A Parent’s Guide to Making Friends at Work Without Staying Late
You’ve always appreciated the social aspect of your job. After a long day at the office, you’re game for grabbing dinner or drinks with colleagues at the end of a long day. You’re often quick to organize a happy hour to celebrate someone’s promotion, a big team win, or making it through hump day.
But that was before you became a parent and your out-of-office responsibilities (and your priorities) changed significantly. Weekly post-work drinks turned into fun family dinners. And book club at the cafe around the corner turned into snuggly bedtime board books. You love your new activities but you miss engaging in the social events that your non-parent colleagues are all about. You don’t want to be all work and no fun or abandon the relationships you’ve formed just because your priorities have shifted.
It’s not an all or nothing situation. Just because the bar seat you used to keep warm now belongs to someone else, it doesn’t mean you have to be all-business all the time.
There are plenty of opportunities for fostering work friendships without neglecting your little one(s).
1. Plan a (Long) Lunch
No, lunch in the middle of the workday isn’t the same as shooting pool at the pub when the sun goes down, but it’s not nothing. And, granted, your meal probably won’t include martinis, but no matter—lunch is still a great opportunity to get beyond the office walls and get to know your colleagues.
Whether the conversation centers on work or your weekend plans, it’s the effort you’re making that counts. Maybe on a more relaxed Friday, you opt for the cushier lunch spot as opposed to the fast-casual joint you often frequent so that you can re-connect with a colleague in a comfy booth rather than just while you stand in line.
A lingering lunch with a few laughs will likely have you feeling less envious at the end of the day just as everyone’s getting ready to throw back a few pitchers.
2. Do a Walk Around, Or Temporarily Relocate
Step back from your standing desk and simply take a stroll around the office. Stop to chat with friends and introduce yourself to unfamiliar faces. You can do it any time of day, and you can chat for as long (or as little) as your schedule allows.
Especially if you’re a newbie and trying to meet people, this is a great way to get to know and acquaint yourself with the full team, particularly those you’re not working with directly. Since offices are becoming more and more open with lots and lots of outlets, you can also meet new colleagues—and reconnect with old ones—by relocating for an hour here or there. Grab your laptop and settle into work in a different space, maybe a couch or an open seat at a community table.
3. Find a Caffeine Comrade
Who doesn’t want to take a break from work? Many offices have distinct coffee cultures, and going out for a late morning or early afternoon cup of joe is standard. Try to remember: Is there someone you used to hang with at happy hour who gets as excited as you about trying new coffee shops (or tea cafes or smoothie places)?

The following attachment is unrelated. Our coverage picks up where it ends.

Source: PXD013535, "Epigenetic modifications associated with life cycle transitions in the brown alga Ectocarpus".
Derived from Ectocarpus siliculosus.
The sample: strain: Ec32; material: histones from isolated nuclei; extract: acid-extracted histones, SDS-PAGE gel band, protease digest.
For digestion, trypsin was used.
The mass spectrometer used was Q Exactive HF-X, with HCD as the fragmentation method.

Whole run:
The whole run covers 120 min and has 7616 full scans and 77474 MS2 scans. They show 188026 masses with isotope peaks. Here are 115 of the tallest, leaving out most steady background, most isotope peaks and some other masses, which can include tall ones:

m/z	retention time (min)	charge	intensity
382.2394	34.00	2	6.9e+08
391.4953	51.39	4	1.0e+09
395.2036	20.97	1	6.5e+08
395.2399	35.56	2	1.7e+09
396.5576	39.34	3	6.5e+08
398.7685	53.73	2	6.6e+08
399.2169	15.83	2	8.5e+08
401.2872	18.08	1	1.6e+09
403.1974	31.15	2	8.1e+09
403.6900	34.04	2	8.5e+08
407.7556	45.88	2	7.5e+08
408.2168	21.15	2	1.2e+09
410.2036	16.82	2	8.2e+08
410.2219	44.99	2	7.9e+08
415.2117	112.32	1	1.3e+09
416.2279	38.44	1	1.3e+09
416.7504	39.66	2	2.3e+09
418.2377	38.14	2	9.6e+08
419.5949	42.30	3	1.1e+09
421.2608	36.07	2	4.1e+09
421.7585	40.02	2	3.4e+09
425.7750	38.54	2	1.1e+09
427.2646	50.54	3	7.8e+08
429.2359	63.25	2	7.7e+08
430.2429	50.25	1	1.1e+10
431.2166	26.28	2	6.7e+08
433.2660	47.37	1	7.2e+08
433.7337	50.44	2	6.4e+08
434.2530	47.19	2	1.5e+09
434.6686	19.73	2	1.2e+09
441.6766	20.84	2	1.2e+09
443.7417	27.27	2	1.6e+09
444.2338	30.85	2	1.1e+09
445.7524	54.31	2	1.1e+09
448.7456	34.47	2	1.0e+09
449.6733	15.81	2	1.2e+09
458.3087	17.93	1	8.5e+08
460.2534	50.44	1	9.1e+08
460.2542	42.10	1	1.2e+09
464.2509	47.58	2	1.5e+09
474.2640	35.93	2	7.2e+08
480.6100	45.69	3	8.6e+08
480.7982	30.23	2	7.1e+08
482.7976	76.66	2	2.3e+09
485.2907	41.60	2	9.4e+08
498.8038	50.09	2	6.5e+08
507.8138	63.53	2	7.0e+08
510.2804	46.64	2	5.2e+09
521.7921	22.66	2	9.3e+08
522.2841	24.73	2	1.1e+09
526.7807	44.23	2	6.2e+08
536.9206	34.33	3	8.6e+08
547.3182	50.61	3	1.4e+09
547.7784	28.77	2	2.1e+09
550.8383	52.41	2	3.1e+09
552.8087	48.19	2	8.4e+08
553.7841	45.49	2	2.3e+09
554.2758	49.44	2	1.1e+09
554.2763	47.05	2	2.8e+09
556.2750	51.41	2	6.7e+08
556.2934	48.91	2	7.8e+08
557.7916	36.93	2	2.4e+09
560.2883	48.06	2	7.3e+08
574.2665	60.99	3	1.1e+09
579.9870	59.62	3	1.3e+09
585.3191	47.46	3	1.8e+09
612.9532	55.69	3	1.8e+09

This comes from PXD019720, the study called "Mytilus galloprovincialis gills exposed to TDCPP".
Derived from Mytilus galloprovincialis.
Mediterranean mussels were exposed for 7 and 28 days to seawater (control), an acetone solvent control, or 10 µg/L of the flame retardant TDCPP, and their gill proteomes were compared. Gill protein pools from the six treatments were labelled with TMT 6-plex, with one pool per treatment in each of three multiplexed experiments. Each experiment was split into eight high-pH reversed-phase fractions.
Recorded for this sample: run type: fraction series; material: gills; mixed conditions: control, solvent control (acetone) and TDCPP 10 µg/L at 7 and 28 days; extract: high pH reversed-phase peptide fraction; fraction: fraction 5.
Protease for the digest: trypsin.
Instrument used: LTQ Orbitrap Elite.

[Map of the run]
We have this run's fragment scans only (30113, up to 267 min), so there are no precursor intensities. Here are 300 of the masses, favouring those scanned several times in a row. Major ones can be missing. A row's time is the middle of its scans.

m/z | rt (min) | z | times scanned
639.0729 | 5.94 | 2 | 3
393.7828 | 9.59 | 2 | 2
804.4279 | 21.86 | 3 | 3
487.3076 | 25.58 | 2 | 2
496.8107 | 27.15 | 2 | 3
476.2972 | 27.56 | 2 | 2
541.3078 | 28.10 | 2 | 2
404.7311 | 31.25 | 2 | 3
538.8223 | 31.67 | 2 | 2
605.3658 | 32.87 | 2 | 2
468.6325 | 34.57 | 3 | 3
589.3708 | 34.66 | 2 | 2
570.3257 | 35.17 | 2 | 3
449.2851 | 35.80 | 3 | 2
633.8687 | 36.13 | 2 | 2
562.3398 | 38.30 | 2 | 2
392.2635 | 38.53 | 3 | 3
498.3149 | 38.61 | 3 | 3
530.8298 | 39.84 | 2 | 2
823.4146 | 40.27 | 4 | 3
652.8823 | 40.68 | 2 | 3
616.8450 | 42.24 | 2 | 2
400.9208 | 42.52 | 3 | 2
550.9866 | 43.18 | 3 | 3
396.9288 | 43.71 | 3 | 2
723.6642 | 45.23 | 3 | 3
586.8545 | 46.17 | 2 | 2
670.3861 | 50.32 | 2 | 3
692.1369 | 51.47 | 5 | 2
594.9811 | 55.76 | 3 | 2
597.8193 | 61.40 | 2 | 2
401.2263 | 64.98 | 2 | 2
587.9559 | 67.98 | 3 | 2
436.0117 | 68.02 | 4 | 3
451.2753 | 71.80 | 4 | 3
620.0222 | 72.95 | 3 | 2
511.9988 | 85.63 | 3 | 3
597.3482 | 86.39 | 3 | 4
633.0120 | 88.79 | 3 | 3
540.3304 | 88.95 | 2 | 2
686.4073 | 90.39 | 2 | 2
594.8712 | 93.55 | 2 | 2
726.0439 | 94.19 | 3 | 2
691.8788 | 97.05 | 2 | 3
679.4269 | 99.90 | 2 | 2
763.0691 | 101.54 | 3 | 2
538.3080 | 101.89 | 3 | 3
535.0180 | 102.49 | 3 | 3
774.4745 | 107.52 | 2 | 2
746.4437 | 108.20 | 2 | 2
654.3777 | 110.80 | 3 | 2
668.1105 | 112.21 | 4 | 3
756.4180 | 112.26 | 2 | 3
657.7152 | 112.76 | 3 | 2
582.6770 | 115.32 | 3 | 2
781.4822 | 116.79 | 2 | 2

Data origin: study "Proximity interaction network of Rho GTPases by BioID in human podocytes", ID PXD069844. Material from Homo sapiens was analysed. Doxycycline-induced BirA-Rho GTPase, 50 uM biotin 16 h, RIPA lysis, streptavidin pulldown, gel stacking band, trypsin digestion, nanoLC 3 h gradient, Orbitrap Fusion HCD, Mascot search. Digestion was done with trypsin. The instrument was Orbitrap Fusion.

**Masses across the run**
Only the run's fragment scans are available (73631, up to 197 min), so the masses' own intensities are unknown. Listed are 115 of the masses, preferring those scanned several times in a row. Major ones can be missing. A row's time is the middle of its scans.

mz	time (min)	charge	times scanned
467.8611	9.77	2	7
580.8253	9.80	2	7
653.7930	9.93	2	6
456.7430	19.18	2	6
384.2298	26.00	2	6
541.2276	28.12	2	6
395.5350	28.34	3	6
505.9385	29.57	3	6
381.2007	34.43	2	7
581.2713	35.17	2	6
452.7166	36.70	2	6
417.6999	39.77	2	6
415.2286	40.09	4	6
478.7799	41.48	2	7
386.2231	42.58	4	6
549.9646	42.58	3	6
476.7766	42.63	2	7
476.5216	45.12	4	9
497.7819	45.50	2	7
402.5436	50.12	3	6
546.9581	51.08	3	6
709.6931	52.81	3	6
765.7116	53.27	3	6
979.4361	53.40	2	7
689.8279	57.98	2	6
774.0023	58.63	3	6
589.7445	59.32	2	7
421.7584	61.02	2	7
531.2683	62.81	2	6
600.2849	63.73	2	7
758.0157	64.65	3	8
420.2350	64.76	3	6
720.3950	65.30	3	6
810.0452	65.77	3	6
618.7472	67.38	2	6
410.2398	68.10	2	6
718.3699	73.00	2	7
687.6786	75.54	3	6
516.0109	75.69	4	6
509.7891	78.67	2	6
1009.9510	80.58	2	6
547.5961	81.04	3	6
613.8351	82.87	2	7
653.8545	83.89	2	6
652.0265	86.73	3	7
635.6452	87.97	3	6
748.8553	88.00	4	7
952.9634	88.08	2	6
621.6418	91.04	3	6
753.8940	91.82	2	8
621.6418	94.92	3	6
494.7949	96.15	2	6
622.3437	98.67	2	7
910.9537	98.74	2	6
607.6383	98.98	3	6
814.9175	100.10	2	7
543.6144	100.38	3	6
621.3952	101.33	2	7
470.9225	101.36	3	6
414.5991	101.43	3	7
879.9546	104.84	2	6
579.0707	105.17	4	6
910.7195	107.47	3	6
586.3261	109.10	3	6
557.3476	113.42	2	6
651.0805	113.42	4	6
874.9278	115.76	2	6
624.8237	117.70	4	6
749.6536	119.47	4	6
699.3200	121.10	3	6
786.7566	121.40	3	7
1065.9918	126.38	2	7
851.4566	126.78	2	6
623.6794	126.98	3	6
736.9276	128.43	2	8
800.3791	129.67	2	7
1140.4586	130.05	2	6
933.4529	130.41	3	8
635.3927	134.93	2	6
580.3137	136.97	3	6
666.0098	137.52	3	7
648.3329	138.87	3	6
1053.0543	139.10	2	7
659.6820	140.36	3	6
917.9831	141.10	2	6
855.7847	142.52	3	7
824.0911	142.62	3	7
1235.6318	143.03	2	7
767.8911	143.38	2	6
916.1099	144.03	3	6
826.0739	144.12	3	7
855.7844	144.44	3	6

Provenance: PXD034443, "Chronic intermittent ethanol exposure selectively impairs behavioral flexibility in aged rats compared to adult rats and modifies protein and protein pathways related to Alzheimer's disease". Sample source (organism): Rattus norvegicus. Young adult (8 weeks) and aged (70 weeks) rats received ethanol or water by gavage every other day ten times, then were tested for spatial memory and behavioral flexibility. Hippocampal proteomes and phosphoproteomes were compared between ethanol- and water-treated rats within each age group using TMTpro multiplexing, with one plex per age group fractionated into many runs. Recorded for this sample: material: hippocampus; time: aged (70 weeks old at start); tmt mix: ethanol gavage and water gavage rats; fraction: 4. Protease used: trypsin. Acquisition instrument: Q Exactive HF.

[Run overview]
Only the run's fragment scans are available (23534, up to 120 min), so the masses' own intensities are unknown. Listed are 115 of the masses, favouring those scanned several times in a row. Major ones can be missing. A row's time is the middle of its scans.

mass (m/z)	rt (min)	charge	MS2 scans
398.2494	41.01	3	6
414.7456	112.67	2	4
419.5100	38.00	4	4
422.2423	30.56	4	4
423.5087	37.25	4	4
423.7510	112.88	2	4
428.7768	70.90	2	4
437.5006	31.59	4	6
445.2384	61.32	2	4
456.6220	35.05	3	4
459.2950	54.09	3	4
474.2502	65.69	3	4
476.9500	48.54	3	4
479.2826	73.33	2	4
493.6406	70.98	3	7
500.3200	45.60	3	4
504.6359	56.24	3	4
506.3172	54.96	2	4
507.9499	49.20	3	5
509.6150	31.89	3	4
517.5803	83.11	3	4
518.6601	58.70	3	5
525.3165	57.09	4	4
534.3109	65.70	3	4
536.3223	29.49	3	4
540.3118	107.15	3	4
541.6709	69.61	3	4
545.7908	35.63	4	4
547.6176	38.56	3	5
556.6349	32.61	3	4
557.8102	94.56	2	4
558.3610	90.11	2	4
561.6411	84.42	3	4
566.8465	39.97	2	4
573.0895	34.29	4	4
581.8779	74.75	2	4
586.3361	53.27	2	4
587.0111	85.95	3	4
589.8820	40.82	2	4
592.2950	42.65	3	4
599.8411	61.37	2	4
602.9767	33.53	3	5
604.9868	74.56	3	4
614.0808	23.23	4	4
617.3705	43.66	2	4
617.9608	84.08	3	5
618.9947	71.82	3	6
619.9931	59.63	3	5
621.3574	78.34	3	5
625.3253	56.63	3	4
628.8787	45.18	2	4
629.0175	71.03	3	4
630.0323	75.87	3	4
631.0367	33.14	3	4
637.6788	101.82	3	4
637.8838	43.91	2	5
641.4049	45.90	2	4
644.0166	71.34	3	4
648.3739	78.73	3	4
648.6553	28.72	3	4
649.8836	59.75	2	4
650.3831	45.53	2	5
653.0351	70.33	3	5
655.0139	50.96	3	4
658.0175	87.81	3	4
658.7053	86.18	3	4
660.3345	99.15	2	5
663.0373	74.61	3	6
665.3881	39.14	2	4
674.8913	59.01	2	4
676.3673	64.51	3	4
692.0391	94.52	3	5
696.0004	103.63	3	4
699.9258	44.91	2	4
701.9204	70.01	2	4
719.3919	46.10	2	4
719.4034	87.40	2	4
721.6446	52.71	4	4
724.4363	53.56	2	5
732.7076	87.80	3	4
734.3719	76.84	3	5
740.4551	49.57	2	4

Reach out to someone you miss connecting with after office hours and get in the habit of spending some time together during the workday every couple of weeks.
4. Flex Your Muscles—With a Partner
Gather a group of friends to do a lunchtime yoga class, a midday run, or even a morning class every now and then. You’ll burn some calories, connect with others in search of an endorphin boost, and you’ll even get your workout behind you, leaving more time for qualitiy time with your kiddos when you get home.
5. Go Digital
Sometimes as new parents (or old parents for that matter), the to-do list is simply too long both at work and at home to even dash out for lunch, let alone linger, or find time for a coffee or exercise outing. But snagging 30 seconds here and there to chime in on Slack or another group chat room can give you just the check-in you’re looking for, whenever you have time in your day (or evening) to contribute.
6. BYOK (Bring Your Own Kid)
Of course, this will totally depend on your company’s policies—but if it’s flexible, why not bring your little guy or gal to the office every so often? If there’s an in-office happy hour gathering, you can enjoy a drink, mingle with your colleagues, introduce them to your kid(s) and jet before the party really gets going (and your little guy starts to melt down).
And if your company throws parties and hosts events around the holidays, ask if they’re kid-friendly. Halloween and Valentine’s Day, especially, are prime opportunities to turn the conference rooms into craft rooms and allow families to have together time at the office.
There’s no need to become a hermit when you become a parent. You just have to think about the day a little differently. These ideas will help you stay focused and friendly at work, and will still have you home in time to answer to your cuter bosses.
Photo of mom and daughter dancing courtesy of Hero Images/Getty Images.
Lauren Laitin is the Founder and Principal of ParachuteCoaching.com, an executive coaching practice, focused on helping professionals find fulfillment, stimulation, boundaries, and happiness at work and at home. After years of practicing law, Lauren has found her true passion and loves working with individuals, groups, and organizations to find theirs! Lauren lives in Washington, DC with her awesome husband and two fabulous daughters. Lauren loves to share helpful hints for career happiness. Find Lauren on Twitter @LaurenLaitin.More from this Author